Driverless Trucks Reach New Milestone
Starsky Robotics, a tech startup, may have been driving in the right lane, but they passed the competition with 35,000 pounds of steel thundering down a busy highway with nobody behind the wheel.
The test was a milestone. Starsky was the first company to put a truck on an open highway without a human on board.
60 Minutes also spoke with Chuck Price, the chief product officer at TuSimple, a privately held, global autonomous trucking outfit valued at more than a billion dollars with operations in the U.S. and China.
Price expects driverless tests with no human backup in 2021.
Veteran Truckers Go for a Ride
Click on the link for a 13-minute video in which 60 Minutes correspondent Jon Wertheim went on a test run with veteran drivers.
The truckers, Jeff Widdows, his son Tanner, Linda Allen, Eric Richardson, and Maureen Fitzgerald were all astonished to learn how far the technology has come.
Trucker Linda Allen: I wasn't aware 'til I ran across one on the Florida Turnpike and that just-- it just scares me. I can't imagine. But I didn't know anything about it.
Trucker Eric Richardson: I didn't know that it'd come so far. And I'm thinking, "Wow. It's here."
Tu Simple Chuck Price: Our system can see farther than any other autonomous system in the world. We can see forward over a half mile.
60 Minutes Jon Wertheim: You can drive autonomously at night?
Chuck Price: We can. Day, night. And in the rain. And in the rain at night.
Trucker Maureen Fitzgerald: This truck is scanning mirrors, looking 1,000 meters out. It's processing all the things that my brain could never do and it can react 15 times faster than I could.
Steve Viscelli, sociologist at the University of Pennsylvania, an expert in freight transportation and automation: I've identified two segments that I think are most at-risk. And that's-- refrigerated and dry van truckload. And those constitute about 200,000 trucking jobs. And then what's called line haul and they're somewhere in the neighborhood of 80,000-90,000 jobs there.
Jon Wertheim: What about inspections? Does anyone from the Arizona DOT come by and-- and check this stuff out?
Chuck Price: The DOT comes by all the time. We talk with them regularly. It's not a formal inspection process yet.
Elaine Chao, secretary of the Department of Transportation declined a 60 Minutes interview but offered a statement: "The Department needs to prepare for the transportation systems of the future by engaging with new technologies to address… safety… without hampering innovation."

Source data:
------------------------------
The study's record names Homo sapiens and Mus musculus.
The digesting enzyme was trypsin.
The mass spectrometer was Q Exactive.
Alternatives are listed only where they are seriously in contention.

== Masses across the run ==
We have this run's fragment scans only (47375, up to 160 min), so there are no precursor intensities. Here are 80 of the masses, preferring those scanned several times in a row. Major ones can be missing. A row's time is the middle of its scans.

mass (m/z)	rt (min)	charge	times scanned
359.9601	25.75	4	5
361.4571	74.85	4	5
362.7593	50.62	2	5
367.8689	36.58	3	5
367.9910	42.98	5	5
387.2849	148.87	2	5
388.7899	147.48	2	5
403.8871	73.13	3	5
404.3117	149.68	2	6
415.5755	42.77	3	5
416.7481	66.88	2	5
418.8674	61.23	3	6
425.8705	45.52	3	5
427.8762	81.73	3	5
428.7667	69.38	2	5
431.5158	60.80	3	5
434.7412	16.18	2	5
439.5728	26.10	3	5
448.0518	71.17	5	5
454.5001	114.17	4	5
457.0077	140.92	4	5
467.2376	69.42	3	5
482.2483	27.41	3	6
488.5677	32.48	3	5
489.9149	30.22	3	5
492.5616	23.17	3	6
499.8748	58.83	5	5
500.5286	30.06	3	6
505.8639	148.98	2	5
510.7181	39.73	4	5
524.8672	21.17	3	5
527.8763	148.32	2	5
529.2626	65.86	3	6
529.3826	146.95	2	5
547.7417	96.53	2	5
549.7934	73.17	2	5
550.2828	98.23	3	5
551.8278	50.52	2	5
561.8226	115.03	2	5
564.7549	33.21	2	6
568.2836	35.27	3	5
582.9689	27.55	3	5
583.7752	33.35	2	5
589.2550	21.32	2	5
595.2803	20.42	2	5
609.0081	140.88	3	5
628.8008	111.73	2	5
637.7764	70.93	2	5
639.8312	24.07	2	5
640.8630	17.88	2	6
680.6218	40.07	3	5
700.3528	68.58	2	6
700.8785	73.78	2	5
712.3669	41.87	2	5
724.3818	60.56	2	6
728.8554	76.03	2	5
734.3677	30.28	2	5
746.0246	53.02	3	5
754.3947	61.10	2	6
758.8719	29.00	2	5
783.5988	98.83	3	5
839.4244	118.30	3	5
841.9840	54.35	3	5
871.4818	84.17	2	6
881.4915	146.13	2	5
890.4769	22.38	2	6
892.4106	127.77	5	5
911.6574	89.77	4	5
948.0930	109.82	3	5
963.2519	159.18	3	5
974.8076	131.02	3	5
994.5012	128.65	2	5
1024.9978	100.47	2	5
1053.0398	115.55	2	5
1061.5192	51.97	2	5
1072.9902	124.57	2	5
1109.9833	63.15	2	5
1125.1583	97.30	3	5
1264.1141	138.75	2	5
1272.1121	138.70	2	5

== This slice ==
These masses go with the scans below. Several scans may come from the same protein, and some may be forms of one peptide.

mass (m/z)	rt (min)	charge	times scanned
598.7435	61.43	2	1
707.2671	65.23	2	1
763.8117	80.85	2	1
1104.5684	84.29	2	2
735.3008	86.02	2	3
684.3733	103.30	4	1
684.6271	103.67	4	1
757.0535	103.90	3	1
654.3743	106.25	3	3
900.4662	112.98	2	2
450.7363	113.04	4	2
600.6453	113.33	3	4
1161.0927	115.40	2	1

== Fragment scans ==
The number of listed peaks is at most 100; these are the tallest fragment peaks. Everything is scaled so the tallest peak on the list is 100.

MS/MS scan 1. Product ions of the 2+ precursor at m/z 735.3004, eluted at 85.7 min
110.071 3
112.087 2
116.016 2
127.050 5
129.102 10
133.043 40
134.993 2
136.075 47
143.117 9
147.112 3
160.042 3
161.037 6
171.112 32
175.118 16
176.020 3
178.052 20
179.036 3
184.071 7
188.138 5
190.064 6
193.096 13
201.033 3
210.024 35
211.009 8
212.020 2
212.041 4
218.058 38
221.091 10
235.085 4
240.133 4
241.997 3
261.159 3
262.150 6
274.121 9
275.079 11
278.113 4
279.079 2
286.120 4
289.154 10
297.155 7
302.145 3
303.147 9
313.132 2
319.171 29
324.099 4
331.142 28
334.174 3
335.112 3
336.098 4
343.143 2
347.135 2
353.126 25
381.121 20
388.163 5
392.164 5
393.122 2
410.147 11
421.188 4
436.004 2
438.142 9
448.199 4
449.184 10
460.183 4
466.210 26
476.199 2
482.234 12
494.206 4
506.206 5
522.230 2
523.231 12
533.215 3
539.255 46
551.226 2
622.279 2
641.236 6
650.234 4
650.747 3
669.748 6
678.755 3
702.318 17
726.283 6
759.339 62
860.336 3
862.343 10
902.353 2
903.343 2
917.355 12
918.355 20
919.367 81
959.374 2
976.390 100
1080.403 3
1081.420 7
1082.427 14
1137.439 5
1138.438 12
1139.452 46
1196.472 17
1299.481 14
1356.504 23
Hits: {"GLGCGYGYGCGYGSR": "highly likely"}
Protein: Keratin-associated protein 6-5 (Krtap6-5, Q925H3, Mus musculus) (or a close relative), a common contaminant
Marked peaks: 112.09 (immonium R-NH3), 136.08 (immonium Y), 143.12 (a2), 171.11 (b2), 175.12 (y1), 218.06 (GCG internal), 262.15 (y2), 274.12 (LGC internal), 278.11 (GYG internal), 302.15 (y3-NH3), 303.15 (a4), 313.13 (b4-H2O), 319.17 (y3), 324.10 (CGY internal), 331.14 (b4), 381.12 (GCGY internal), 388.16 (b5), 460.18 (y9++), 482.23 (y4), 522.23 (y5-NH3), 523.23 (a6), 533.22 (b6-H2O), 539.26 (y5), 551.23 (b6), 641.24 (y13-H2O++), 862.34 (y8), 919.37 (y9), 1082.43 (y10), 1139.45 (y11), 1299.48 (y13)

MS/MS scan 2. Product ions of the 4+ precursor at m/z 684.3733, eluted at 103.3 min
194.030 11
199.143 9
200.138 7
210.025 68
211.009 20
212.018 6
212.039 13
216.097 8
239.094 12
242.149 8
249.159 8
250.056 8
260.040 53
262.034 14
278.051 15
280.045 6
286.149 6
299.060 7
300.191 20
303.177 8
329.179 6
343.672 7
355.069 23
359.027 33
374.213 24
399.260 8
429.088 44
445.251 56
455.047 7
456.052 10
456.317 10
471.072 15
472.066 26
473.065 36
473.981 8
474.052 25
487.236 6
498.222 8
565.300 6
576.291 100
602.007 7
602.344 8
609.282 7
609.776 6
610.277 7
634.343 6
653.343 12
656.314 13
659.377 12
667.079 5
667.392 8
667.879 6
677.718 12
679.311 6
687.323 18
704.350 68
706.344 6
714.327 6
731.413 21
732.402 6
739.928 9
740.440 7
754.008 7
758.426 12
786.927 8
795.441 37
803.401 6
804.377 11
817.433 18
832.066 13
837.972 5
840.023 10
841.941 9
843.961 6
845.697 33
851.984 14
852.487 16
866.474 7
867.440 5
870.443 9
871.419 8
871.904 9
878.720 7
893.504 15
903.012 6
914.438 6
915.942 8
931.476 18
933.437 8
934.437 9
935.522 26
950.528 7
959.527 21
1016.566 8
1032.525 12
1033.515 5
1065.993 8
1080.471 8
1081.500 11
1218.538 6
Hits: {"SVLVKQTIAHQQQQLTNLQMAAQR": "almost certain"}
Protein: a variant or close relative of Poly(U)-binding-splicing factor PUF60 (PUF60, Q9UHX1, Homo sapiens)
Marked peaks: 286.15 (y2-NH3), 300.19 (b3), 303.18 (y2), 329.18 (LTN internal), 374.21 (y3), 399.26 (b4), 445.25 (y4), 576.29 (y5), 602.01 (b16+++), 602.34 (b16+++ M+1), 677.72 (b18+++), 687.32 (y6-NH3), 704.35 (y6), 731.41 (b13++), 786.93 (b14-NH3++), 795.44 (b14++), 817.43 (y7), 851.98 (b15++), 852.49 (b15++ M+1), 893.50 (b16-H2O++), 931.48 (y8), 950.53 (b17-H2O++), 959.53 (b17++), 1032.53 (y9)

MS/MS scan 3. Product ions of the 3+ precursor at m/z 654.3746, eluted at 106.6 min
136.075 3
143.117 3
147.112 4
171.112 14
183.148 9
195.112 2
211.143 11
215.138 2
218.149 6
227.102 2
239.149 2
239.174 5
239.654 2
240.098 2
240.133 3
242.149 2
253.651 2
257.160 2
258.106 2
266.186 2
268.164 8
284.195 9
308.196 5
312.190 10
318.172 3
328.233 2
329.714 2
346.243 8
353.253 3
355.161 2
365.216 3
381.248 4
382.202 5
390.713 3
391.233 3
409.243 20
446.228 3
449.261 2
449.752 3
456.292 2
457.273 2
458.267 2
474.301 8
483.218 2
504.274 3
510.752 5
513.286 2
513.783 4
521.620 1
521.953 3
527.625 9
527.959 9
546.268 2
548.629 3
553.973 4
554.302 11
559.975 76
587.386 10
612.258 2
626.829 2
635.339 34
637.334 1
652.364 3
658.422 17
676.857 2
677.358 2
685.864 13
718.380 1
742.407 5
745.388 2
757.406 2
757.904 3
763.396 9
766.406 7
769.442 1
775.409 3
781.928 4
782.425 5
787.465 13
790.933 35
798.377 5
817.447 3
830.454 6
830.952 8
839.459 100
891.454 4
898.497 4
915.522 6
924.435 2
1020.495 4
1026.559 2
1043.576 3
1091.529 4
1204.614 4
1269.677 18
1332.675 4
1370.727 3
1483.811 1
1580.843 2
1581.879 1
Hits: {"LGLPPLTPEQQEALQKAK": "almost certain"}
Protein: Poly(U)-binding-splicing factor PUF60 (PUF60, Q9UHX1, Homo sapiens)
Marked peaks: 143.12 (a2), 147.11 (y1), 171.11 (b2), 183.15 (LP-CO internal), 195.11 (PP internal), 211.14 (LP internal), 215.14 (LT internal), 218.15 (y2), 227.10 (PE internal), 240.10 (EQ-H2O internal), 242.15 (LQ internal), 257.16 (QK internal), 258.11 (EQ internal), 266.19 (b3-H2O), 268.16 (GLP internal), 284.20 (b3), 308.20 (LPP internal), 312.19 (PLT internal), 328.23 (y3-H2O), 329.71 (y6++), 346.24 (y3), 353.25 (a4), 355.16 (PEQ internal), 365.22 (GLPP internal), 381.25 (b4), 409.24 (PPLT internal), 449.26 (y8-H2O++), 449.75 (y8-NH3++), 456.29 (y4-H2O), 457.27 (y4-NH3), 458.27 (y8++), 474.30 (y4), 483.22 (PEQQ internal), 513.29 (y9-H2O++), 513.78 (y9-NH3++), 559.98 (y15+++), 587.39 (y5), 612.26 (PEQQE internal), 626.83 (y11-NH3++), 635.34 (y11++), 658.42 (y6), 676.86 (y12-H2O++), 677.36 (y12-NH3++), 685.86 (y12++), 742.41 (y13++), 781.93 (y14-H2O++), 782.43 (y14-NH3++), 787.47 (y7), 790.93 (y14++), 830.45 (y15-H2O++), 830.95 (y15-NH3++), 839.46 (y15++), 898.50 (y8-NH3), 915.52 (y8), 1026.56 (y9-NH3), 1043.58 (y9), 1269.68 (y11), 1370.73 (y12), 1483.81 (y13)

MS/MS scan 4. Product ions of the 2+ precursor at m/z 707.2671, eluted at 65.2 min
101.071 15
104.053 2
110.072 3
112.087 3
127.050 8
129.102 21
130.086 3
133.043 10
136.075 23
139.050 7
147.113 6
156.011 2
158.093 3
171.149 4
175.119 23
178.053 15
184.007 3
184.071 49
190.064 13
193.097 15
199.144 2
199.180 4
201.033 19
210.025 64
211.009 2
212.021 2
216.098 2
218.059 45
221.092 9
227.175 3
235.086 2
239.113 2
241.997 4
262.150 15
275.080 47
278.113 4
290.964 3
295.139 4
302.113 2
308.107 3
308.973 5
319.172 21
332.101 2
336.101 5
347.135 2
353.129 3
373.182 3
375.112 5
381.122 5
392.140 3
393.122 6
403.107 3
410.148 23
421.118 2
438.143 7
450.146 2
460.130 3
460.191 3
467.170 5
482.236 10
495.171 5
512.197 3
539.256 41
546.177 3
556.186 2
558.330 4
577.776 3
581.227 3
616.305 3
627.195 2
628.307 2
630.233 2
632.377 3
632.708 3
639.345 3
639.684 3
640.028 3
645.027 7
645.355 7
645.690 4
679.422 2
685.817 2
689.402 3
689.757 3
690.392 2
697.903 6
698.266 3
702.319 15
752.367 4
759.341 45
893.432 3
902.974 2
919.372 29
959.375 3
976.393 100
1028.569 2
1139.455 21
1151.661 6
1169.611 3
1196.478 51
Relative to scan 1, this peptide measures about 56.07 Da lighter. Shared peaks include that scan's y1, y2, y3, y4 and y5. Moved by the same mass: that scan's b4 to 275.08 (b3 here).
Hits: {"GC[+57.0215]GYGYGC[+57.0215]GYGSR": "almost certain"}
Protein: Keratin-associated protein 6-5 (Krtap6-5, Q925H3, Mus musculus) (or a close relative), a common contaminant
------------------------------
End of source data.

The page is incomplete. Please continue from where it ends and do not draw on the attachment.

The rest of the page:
Cost vs Savings
- The cost cost of a truck is about $250,000.
- The saving is an annual salary of $45,000
- In addition, a driverless truck can go coast-to-coast in 2 days, not 4.
UPS, Amazon and the U.S. Postal Service ship freight with TuSimple trucks.
The 60 Minutes' assessment is the same as mine for years.
We may focus on the self-driving car, but autonomous trucking is not an if, it's a when. And the when is coming sooner than you might expect. As we first reported in March, companies have been quietly testing their prototypes on public roads. Right now there's a high-stakes, high-speed race pitting the usual suspects - Google and Tesla and other global tech firms - against small start-ups smelling opportunity. The driverless semi will convulse the trucking sector and the 2 million American drivers who turn a key and maneuver their big rig every day. And the winners of this derby, they may be poised to make untold billions; they'll change the U.S. transportation grid; and they will emerge as the new kings of the road.
Hub-to-Hub On the Way
Hub-to-hub highway driving is much simpler than in-city driving.
It's a no-brainer for cost savings and it will undoubtedly reduce the number of accidents.
Drivers will vanish on the interstates within two years of DOT driverless approval. The last mile and in-city driving is another matter as I have stated all along.
My 2022 timeline is still possible. My optimistic schedule of earlier won't happen.
A year either way doesn't matter. We will soon enough have a surplus of drivers whose skills will no longer be in demand.